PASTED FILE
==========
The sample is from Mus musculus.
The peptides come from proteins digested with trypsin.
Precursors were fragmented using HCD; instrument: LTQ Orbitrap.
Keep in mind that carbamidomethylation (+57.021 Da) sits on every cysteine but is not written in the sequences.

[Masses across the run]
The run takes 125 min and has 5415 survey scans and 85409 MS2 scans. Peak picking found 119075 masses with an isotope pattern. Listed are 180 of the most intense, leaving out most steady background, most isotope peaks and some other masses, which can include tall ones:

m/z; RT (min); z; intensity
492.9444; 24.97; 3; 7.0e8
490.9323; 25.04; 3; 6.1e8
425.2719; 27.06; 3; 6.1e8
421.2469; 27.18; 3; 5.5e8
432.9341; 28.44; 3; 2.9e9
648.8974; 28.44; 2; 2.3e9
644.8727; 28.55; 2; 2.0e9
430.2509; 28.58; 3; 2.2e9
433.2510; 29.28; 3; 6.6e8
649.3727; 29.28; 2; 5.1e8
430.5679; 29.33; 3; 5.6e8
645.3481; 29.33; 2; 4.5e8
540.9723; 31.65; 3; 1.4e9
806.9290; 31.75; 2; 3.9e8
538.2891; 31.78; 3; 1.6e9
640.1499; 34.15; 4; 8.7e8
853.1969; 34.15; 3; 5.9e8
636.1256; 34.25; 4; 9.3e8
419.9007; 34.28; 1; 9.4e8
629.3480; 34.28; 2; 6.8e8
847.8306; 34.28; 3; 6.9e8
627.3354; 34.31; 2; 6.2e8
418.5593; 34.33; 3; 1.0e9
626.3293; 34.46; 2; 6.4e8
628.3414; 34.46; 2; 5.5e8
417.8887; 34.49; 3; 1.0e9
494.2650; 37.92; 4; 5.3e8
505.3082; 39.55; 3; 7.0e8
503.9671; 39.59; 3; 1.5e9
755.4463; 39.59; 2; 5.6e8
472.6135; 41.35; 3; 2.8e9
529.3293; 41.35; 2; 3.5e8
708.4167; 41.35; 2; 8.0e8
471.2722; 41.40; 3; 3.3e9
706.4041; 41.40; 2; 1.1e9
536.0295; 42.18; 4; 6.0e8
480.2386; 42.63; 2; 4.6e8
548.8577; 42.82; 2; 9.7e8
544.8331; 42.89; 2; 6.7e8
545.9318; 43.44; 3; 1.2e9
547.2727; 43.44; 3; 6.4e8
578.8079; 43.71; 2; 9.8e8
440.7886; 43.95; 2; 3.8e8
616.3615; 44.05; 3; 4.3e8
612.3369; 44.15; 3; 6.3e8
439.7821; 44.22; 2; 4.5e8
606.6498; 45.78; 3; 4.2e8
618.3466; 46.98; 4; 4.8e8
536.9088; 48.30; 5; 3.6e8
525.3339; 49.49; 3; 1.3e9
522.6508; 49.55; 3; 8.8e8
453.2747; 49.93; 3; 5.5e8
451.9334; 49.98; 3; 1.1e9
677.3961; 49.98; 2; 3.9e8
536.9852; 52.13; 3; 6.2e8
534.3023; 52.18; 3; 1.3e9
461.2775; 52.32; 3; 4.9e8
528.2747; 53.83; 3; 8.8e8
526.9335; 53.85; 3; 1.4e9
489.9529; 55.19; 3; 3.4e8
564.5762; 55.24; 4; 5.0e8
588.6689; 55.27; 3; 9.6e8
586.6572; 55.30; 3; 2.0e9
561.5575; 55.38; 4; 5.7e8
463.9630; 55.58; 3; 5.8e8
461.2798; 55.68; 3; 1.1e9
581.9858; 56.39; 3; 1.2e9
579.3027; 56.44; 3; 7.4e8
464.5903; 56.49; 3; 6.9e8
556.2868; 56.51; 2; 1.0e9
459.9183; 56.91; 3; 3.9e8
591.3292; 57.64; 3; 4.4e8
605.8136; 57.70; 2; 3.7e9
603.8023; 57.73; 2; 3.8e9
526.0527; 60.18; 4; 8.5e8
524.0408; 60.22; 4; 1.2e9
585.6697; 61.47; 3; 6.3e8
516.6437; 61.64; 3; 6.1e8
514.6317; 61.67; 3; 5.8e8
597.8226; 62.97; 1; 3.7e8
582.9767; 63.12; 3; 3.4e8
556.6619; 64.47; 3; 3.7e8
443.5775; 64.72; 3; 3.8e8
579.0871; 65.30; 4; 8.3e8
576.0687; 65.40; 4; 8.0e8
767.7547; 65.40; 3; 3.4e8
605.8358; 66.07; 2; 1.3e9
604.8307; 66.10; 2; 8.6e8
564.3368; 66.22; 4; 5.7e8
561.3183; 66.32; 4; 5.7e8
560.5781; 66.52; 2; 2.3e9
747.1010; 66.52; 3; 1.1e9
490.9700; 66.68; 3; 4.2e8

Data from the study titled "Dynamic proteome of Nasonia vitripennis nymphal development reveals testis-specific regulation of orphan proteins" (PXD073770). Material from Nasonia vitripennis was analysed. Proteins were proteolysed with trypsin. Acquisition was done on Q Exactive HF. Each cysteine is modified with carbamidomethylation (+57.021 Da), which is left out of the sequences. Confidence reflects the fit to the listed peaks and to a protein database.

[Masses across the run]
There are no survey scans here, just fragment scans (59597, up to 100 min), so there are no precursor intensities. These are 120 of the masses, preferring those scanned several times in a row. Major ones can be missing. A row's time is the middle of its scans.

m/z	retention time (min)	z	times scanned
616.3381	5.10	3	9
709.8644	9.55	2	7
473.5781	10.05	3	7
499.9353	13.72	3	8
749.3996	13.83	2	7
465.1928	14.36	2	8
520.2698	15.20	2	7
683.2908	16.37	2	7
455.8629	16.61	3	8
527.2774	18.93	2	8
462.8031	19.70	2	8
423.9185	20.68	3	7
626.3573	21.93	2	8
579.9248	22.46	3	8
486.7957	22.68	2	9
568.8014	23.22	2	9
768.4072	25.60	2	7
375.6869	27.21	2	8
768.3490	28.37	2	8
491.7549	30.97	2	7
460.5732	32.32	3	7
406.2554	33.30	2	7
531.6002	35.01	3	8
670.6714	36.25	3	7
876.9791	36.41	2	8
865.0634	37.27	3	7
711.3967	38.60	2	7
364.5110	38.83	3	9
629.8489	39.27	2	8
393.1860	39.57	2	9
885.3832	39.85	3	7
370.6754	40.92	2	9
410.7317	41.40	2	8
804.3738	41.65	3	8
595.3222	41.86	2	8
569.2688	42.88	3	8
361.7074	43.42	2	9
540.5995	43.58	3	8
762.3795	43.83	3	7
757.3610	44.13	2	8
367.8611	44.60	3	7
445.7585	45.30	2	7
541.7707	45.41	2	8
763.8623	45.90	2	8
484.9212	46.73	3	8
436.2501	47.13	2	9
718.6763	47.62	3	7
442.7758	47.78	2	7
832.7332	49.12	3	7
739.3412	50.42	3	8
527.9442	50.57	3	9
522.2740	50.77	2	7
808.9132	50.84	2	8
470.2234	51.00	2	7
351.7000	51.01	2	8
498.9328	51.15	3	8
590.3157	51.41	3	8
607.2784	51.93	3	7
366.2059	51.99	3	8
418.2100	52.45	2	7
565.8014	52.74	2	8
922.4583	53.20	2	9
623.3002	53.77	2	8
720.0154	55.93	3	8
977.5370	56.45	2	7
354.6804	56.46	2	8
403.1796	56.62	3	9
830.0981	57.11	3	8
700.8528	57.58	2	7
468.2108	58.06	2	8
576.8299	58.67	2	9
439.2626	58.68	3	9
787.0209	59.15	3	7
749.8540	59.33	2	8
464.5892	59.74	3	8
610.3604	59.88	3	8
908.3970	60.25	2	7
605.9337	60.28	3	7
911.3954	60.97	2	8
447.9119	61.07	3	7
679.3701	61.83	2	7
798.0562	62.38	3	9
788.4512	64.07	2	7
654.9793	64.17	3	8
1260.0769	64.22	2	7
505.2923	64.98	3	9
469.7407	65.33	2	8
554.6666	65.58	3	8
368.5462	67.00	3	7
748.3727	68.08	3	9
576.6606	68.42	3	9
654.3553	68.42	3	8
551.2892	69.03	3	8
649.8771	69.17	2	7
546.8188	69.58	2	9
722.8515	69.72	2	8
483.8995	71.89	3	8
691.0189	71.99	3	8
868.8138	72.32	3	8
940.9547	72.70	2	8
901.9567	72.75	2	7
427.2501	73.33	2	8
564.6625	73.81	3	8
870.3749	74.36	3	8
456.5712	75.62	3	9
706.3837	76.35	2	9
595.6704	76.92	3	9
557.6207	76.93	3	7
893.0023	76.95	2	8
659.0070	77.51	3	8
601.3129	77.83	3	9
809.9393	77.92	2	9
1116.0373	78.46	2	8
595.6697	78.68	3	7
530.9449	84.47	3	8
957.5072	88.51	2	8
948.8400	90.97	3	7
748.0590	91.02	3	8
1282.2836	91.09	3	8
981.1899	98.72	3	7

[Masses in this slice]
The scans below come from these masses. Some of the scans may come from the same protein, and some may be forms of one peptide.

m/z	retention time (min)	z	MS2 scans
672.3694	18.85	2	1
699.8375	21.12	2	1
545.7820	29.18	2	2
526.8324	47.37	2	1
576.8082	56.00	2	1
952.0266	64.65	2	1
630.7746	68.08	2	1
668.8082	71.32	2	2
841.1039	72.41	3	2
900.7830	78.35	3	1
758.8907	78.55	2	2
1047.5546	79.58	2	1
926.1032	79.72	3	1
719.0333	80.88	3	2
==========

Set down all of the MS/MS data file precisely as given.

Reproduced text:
The sample is from Mus musculus.
The peptides come from proteins digested with trypsin.
Precursors were fragmented using HCD; instrument: LTQ Orbitrap.
Keep in mind that carbamidomethylation (+57.021 Da) sits on every cysteine but is not written in the sequences.

[Masses across the run]
The run takes 125 min and has 5415 survey scans and 85409 MS2 scans. Peak picking found 119075 masses with an isotope pattern. Listed are 180 of the most intense, leaving out most steady background, most isotope peaks and some other masses, which can include tall ones:

m/z; RT (min); z; intensity
492.9444; 24.97; 3; 7.0e8
490.9323; 25.04; 3; 6.1e8
425.2719; 27.06; 3; 6.1e8
421.2469; 27.18; 3; 5.5e8
432.9341; 28.44; 3; 2.9e9
648.8974; 28.44; 2; 2.3e9
644.8727; 28.55; 2; 2.0e9
430.2509; 28.58; 3; 2.2e9
433.2510; 29.28; 3; 6.6e8
649.3727; 29.28; 2; 5.1e8
430.5679; 29.33; 3; 5.6e8
645.3481; 29.33; 2; 4.5e8
540.9723; 31.65; 3; 1.4e9
806.9290; 31.75; 2; 3.9e8
538.2891; 31.78; 3; 1.6e9
640.1499; 34.15; 4; 8.7e8
853.1969; 34.15; 3; 5.9e8
636.1256; 34.25; 4; 9.3e8
419.9007; 34.28; 1; 9.4e8
629.3480; 34.28; 2; 6.8e8
847.8306; 34.28; 3; 6.9e8
627.3354; 34.31; 2; 6.2e8
418.5593; 34.33; 3; 1.0e9
626.3293; 34.46; 2; 6.4e8
628.3414; 34.46; 2; 5.5e8
417.8887; 34.49; 3; 1.0e9
494.2650; 37.92; 4; 5.3e8
505.3082; 39.55; 3; 7.0e8
503.9671; 39.59; 3; 1.5e9
755.4463; 39.59; 2; 5.6e8
472.6135; 41.35; 3; 2.8e9
529.3293; 41.35; 2; 3.5e8
708.4167; 41.35; 2; 8.0e8
471.2722; 41.40; 3; 3.3e9
706.4041; 41.40; 2; 1.1e9
536.0295; 42.18; 4; 6.0e8
480.2386; 42.63; 2; 4.6e8
548.8577; 42.82; 2; 9.7e8
544.8331; 42.89; 2; 6.7e8
545.9318; 43.44; 3; 1.2e9
547.2727; 43.44; 3; 6.4e8
578.8079; 43.71; 2; 9.8e8
440.7886; 43.95; 2; 3.8e8
616.3615; 44.05; 3; 4.3e8
612.3369; 44.15; 3; 6.3e8
439.7821; 44.22; 2; 4.5e8
606.6498; 45.78; 3; 4.2e8
618.3466; 46.98; 4; 4.8e8
536.9088; 48.30; 5; 3.6e8
525.3339; 49.49; 3; 1.3e9
522.6508; 49.55; 3; 8.8e8
453.2747; 49.93; 3; 5.5e8
451.9334; 49.98; 3; 1.1e9
677.3961; 49.98; 2; 3.9e8
536.9852; 52.13; 3; 6.2e8
534.3023; 52.18; 3; 1.3e9
461.2775; 52.32; 3; 4.9e8
528.2747; 53.83; 3; 8.8e8
526.9335; 53.85; 3; 1.4e9
489.9529; 55.19; 3; 3.4e8
564.5762; 55.24; 4; 5.0e8
588.6689; 55.27; 3; 9.6e8
586.6572; 55.30; 3; 2.0e9
561.5575; 55.38; 4; 5.7e8
463.9630; 55.58; 3; 5.8e8
461.2798; 55.68; 3; 1.1e9
581.9858; 56.39; 3; 1.2e9
579.3027; 56.44; 3; 7.4e8
464.5903; 56.49; 3; 6.9e8
556.2868; 56.51; 2; 1.0e9
459.9183; 56.91; 3; 3.9e8
591.3292; 57.64; 3; 4.4e8
605.8136; 57.70; 2; 3.7e9
603.8023; 57.73; 2; 3.8e9
526.0527; 60.18; 4; 8.5e8
524.0408; 60.22; 4; 1.2e9
585.6697; 61.47; 3; 6.3e8
516.6437; 61.64; 3; 6.1e8
514.6317; 61.67; 3; 5.8e8
597.8226; 62.97; 1; 3.7e8
582.9767; 63.12; 3; 3.4e8
556.6619; 64.47; 3; 3.7e8
443.5775; 64.72; 3; 3.8e8
579.0871; 65.30; 4; 8.3e8
576.0687; 65.40; 4; 8.0e8
767.7547; 65.40; 3; 3.4e8
605.8358; 66.07; 2; 1.3e9
604.8307; 66.10; 2; 8.6e8
564.3368; 66.22; 4; 5.7e8
561.3183; 66.32; 4; 5.7e8
560.5781; 66.52; 2; 2.3e9
747.1010; 66.52; 3; 1.1e9
490.9700; 66.68; 3; 4.2e8

Data from the study titled "Dynamic proteome of Nasonia vitripennis nymphal development reveals testis-specific regulation of orphan proteins" (PXD073770). Material from Nasonia vitripennis was analysed. Proteins were proteolysed with trypsin. Acquisition was done on Q Exactive HF. Each cysteine is modified with carbamidomethylation (+57.021 Da), which is left out of the sequences. Confidence reflects the fit to the listed peaks and to a protein database.

[Masses across the run]
There are no survey scans here, just fragment scans (59597, up to 100 min), so there are no precursor intensities. These are 120 of the masses, preferring those scanned several times in a row. Major ones can be missing. A row's time is the middle of its scans.

m/z	retention time (min)	z	times scanned
616.3381	5.10	3	9
709.8644	9.55	2	7
473.5781	10.05	3	7
499.9353	13.72	3	8
749.3996	13.83	2	7
465.1928	14.36	2	8
520.2698	15.20	2	7
683.2908	16.37	2	7
455.8629	16.61	3	8
527.2774	18.93	2	8
462.8031	19.70	2	8
423.9185	20.68	3	7
626.3573	21.93	2	8
579.9248	22.46	3	8
486.7957	22.68	2	9
568.8014	23.22	2	9
768.4072	25.60	2	7
375.6869	27.21	2	8
768.3490	28.37	2	8
491.7549	30.97	2	7
460.5732	32.32	3	7
406.2554	33.30	2	7
531.6002	35.01	3	8
670.6714	36.25	3	7
876.9791	36.41	2	8
865.0634	37.27	3	7
711.3967	38.60	2	7
364.5110	38.83	3	9
629.8489	39.27	2	8
393.1860	39.57	2	9
885.3832	39.85	3	7
370.6754	40.92	2	9
410.7317	41.40	2	8
804.3738	41.65	3	8
595.3222	41.86	2	8
569.2688	42.88	3	8
361.7074	43.42	2	9
540.5995	43.58	3	8
762.3795	43.83	3	7
757.3610	44.13	2	8
367.8611	44.60	3	7
445.7585	45.30	2	7
541.7707	45.41	2	8
763.8623	45.90	2	8
484.9212	46.73	3	8
436.2501	47.13	2	9
718.6763	47.62	3	7
442.7758	47.78	2	7
832.7332	49.12	3	7
739.3412	50.42	3	8
527.9442	50.57	3	9
522.2740	50.77	2	7
808.9132	50.84	2	8
470.2234	51.00	2	7
351.7000	51.01	2	8
498.9328	51.15	3	8
590.3157	51.41	3	8
607.2784	51.93	3	7
366.2059	51.99	3	8
418.2100	52.45	2	7
565.8014	52.74	2	8
922.4583	53.20	2	9
623.3002	53.77	2	8
720.0154	55.93	3	8
977.5370	56.45	2	7
354.6804	56.46	2	8
403.1796	56.62	3	9
830.0981	57.11	3	8
700.8528	57.58	2	7
468.2108	58.06	2	8
576.8299	58.67	2	9
439.2626	58.68	3	9
787.0209	59.15	3	7
749.8540	59.33	2	8
464.5892	59.74	3	8
610.3604	59.88	3	8
908.3970	60.25	2	7
605.9337	60.28	3	7
911.3954	60.97	2	8
447.9119	61.07	3	7
679.3701	61.83	2	7
798.0562	62.38	3	9
788.4512	64.07	2	7
654.9793	64.17	3	8
1260.0769	64.22	2	7
505.2923	64.98	3	9
469.7407	65.33	2	8
554.6666	65.58	3	8
368.5462	67.00	3	7
748.3727	68.08	3	9
576.6606	68.42	3	9
654.3553	68.42	3	8
551.2892	69.03	3	8
649.8771	69.17	2	7
546.8188	69.58	2	9
722.8515	69.72	2	8
483.8995	71.89	3	8
691.0189	71.99	3	8
868.8138	72.32	3	8
940.9547	72.70	2	8
901.9567	72.75	2	7
427.2501	73.33	2	8
564.6625	73.81	3	8
870.3749	74.36	3	8
456.5712	75.62	3	9
706.3837	76.35	2	9
595.6704	76.92	3	9
557.6207	76.93	3	7
893.0023	76.95	2	8
659.0070	77.51	3	8
601.3129	77.83	3	9
809.9393	77.92	2	9
1116.0373	78.46	2	8
595.6697	78.68	3	7
530.9449	84.47	3	8
957.5072	88.51	2	8
948.8400	90.97	3	7
748.0590	91.02	3	8
1282.2836	91.09	3	8
981.1899	98.72	3	7

[Masses in this slice]
The scans below come from these masses. Some of the scans may come from the same protein, and some may be forms of one peptide.

m/z	retention time (min)	z	MS2 scans
672.3694	18.85	2	1
699.8375	21.12	2	1
545.7820	29.18	2	2
526.8324	47.37	2	1
576.8082	56.00	2	1
952.0266	64.65	2	1
630.7746	68.08	2	1
668.8082	71.32	2	2
841.1039	72.41	3	2
900.7830	78.35	3	1
758.8907	78.55	2	2
1047.5546	79.58	2	1
926.1032	79.72	3	1
719.0333	80.88	3	2